Back in 2015, Ry Walker founded Astronomer, a data workflow platform that helps organizations automate data pipelines and get more value out of their data. Prior to launching Astronomer, Ry led teams at a number of different companies, including a HR software provider, a job platform for veterans, and a high-growth startup studio.
In this UpLead Growth Chat, we sat down with Ry to pick his brain on how he evaluates startups and why he relies on a content strategy (instead of running ads). He also shares the key metrics that he tracks at Astronomer, and how he’s managed to 3x Astronomer’s revenue year over year.
To jump to specific segments of our interview, click on the relevant links.
Early career and personal growth
Will: One of the earliest projects you worked on was Sharkbytes, which is one of the first web interactive agencies in the United States. How did you come up with the idea of starting Sharkbytes?
Ry: When we saw that companies were building website in 1995, we thought, every company of substance should have a website. So we started going office-to-office to show people the web on our laptops, and we’d often unplug their fax machines to connect.
Our most common early reaction was “Can you please plug the fax machine back in?” Despite all that, we built over 400 websites in 4 years.
Will: You grew Sharkbytes to to $5MM+ in revenue before selling it off in 1999. Did you encounter any problems with hiring and scaling your agency?
Ry: Absolutely. Even if a company is moderately profitable from a P&L standpoint, growth of Accounts Receivable demands working capital. For us, it was tough pulling together $200k from customers every half month for payroll.
“Cash was always tight, and it was the primary limiter to our growth.”
Will: On another note, did you go into Sharkbytes having already formulated an exit strategy? Or did everything just fall into place after a few years?
Ry: Nope, we didn’t have an exit strategy. We were just having fun, doing something we enjoyed. Our team was made up folks who were initially building websites as a hobby, so when we hired them, they were essentially getting paid to do what they love.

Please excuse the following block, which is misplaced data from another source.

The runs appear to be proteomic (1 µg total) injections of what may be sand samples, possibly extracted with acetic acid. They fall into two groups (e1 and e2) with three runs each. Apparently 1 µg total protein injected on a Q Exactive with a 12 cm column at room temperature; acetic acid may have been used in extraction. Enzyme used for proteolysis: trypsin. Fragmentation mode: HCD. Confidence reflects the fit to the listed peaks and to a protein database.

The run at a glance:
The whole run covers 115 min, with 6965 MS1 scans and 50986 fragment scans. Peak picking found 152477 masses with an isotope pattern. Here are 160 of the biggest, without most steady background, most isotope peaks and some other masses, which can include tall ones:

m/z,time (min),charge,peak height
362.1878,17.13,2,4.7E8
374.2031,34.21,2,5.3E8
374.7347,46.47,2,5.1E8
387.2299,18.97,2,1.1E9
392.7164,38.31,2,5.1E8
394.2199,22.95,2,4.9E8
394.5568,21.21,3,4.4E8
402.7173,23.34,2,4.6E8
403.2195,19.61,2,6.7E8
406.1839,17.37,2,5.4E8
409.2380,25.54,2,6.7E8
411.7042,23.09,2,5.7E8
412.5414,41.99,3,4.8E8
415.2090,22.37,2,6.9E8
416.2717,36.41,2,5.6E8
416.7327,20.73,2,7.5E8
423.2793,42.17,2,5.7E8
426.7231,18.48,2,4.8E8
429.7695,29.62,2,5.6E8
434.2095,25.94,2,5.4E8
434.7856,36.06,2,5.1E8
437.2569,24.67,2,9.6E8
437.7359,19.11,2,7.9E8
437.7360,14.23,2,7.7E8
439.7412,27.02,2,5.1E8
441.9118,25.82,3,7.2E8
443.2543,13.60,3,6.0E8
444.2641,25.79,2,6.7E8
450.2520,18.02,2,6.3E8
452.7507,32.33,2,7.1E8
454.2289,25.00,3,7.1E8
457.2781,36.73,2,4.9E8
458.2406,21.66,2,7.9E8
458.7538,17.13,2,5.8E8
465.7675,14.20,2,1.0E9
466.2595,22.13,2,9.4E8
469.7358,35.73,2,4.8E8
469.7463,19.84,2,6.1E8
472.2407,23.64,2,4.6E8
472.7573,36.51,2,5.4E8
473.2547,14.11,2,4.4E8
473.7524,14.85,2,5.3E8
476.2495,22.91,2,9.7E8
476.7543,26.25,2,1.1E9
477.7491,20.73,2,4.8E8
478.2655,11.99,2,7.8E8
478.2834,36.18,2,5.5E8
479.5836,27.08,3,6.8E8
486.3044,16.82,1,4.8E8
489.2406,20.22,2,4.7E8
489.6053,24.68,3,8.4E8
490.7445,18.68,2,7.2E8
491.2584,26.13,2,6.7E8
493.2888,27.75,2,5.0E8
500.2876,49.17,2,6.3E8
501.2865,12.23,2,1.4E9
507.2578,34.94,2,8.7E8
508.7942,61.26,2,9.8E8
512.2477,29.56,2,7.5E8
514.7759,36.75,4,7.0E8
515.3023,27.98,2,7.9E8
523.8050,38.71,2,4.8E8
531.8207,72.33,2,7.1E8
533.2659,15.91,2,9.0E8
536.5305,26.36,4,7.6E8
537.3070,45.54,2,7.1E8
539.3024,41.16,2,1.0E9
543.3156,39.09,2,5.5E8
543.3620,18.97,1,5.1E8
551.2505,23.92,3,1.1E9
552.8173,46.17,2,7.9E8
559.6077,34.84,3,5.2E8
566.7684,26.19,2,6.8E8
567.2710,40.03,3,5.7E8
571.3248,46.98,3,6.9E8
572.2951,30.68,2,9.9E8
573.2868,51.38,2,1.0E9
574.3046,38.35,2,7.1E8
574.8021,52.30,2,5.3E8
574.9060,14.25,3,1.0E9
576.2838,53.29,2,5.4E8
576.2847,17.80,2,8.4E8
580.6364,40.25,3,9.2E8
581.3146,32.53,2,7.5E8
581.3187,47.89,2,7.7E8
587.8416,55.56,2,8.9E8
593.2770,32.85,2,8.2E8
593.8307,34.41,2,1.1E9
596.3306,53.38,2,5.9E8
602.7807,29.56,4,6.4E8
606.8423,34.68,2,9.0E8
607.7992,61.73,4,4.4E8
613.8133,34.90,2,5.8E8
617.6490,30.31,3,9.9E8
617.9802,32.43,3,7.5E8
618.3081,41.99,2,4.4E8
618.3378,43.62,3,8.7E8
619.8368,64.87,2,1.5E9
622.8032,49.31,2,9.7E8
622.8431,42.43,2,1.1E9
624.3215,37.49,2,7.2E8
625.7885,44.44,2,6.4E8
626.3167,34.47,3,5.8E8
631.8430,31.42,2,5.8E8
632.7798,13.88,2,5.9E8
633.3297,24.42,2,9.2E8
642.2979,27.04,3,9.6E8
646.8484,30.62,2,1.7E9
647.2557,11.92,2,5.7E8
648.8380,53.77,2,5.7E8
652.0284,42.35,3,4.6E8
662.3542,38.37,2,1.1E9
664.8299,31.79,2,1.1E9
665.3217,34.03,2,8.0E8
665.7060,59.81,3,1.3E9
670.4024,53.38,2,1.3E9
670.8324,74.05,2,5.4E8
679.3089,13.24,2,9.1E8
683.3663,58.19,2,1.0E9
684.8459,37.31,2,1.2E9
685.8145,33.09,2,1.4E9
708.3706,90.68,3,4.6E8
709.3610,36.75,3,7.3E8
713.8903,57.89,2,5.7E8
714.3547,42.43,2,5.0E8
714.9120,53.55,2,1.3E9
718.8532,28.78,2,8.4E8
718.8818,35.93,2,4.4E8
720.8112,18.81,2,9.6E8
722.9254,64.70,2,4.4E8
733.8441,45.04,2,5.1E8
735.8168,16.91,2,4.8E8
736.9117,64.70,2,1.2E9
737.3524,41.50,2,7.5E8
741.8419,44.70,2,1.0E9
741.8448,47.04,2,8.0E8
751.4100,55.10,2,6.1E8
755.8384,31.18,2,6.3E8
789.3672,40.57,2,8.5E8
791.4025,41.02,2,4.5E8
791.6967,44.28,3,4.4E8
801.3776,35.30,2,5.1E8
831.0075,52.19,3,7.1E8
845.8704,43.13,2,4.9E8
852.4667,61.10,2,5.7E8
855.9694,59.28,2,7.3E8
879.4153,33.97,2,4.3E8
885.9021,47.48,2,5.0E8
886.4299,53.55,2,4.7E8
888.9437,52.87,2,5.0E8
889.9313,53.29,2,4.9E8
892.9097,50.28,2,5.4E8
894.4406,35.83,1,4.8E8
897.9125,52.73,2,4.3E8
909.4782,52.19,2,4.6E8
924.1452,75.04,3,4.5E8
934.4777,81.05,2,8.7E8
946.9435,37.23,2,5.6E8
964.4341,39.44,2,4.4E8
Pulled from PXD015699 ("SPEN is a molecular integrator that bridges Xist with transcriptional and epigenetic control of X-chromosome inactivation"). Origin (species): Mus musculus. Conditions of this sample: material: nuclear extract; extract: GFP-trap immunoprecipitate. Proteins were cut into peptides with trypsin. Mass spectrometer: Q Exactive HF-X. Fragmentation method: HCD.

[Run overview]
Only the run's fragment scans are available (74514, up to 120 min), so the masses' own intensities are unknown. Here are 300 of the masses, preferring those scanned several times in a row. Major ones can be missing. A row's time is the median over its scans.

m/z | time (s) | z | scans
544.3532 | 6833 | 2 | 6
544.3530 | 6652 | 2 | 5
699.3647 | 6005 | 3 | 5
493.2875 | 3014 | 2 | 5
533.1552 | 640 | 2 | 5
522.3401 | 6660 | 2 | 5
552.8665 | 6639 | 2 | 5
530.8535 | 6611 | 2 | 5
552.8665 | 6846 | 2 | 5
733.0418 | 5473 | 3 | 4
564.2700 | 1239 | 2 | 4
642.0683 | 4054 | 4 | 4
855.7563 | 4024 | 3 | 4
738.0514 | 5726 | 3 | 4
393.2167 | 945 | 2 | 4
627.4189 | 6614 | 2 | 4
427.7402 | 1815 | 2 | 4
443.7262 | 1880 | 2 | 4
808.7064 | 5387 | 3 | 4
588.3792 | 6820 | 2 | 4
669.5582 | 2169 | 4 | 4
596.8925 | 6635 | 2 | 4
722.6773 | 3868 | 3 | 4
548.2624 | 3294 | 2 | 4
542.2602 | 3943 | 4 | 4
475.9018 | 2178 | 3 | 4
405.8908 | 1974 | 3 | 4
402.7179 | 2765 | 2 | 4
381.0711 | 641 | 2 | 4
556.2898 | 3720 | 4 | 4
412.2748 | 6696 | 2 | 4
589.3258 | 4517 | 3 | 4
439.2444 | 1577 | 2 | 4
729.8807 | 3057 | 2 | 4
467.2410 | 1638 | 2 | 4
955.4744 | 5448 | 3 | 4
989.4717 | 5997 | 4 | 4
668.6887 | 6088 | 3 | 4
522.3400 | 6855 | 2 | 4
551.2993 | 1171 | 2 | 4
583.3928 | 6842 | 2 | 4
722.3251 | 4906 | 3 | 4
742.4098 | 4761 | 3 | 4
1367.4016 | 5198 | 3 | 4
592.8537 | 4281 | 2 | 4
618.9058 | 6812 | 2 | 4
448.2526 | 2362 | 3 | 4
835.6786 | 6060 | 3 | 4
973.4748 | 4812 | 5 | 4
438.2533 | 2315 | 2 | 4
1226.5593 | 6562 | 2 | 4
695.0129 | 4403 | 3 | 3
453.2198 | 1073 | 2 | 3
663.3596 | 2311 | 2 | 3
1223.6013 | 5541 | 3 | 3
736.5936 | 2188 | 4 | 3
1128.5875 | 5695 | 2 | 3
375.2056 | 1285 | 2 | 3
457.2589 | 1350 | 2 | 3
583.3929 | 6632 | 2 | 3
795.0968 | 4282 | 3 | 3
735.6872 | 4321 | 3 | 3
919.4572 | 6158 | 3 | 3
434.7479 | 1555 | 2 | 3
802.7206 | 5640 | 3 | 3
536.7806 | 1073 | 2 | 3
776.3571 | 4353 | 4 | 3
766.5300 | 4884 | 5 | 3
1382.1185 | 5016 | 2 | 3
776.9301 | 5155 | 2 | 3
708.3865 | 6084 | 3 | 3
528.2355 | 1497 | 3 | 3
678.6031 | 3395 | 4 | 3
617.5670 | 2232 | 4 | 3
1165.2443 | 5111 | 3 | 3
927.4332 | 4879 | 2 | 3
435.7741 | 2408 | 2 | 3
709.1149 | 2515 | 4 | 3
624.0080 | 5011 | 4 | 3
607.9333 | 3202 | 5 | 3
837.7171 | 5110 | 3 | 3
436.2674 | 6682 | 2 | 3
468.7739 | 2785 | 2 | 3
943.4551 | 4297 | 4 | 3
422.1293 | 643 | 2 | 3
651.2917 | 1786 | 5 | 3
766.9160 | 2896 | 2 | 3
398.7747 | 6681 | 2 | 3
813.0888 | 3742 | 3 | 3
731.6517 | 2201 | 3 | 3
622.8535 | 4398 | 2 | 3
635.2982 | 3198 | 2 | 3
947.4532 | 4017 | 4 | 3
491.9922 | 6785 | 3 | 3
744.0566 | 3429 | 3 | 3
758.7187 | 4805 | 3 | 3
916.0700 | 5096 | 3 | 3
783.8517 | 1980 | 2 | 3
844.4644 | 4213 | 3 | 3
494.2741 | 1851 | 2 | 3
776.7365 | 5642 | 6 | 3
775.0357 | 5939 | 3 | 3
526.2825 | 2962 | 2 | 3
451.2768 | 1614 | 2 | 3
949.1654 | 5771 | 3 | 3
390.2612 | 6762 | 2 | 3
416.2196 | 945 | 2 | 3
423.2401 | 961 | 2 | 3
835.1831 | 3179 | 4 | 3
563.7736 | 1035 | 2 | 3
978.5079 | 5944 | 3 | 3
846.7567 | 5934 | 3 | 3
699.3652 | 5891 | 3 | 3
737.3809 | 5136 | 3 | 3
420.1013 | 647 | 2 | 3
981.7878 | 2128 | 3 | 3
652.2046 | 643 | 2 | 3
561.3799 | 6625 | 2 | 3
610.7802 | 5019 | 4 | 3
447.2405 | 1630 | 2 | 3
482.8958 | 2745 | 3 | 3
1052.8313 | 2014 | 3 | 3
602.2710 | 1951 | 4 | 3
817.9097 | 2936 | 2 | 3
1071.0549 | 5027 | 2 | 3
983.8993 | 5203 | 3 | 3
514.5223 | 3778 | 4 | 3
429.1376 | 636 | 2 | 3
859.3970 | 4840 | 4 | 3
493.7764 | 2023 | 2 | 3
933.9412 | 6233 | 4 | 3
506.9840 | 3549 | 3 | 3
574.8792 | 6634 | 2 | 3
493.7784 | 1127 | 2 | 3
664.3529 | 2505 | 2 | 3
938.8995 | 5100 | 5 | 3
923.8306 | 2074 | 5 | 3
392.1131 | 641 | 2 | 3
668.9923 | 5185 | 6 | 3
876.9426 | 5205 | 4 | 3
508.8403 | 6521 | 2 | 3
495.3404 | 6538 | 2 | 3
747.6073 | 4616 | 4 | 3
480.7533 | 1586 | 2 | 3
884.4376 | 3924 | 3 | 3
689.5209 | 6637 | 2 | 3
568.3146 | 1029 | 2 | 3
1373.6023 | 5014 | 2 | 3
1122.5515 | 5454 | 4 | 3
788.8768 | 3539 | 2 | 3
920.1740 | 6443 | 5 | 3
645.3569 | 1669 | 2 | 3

It was only when USWeb started rolling up web agencies that we realized there could be an interesting exit for us.
Will: In 2003, you joined The Devine Group as their Vice President of Technology. What did you learn here, and why did you eventually leave the company?
Ry: Devine was a customer of our since 1997, we helped move their assessments from “fax in your answer sheet” to a fully online business. We eventually automated the OCR process for reading faxed answer sheets. During my time there, Ruby on Rails emerged, and I fell in love with open source. I left to get back to running my own company, but right as I was leaving, RecruitMilitary got in touch.
Will: That’s right, you went on to join RecruitMilitary as their CEO — that’s Chief Experience Officer. Tell us more about your stint here.
Ry: Drew Myers, the real CEO of RecruitMilitary, reached out to me, saying that he really needed help for his fast-growing business.
I decided to put my entrepreneurial urges on hold a bit longer, and help him out of a jam. He gave me a lot of freedom, and we hired a small team and rebuilt all the tech from the ground up. I left to get back to running my own company again, finally 🙂
Will: This brings us to 2013, when you co-founded Differential, a software innovation agency that “defines, de-risks and delivers custom software solutions that solve growth problems” for startups and other businesses.
Here’s what’s interesting — the agency gets paid in either equity, or a combination of equity and cash, for the work that it does. How did you guys evaluate these startups, and decide which had enough potential for you to accept your earnings solely in equity?
Ry: We evaluated these projects exactly like any angel investor would – is the product interesting? Do we have faith in the founders? Is it a big market? Do they show signs of traction? We ended up taking equity in just a few companies, and focused more on building out MVPs for our own ideas.
Will: On the flip side, what’s a red flag that indicates that a startup isn’t on the right track?
Ry: It’s a bad sign if the founder isn’t in touch enough with reality, and refuses to see how off their viewpoint is. It’s important to really understand the current state of the world, and how you’re going to move people to your view. It’s like yin-yang (being grounded in reality/living in your own reality distortion field); you have to achieve BOTH at the same time to be a great founder, and to be credible.
Will: Can you give us any specific anecdotes/examples of how a founder might not be in touch with reality?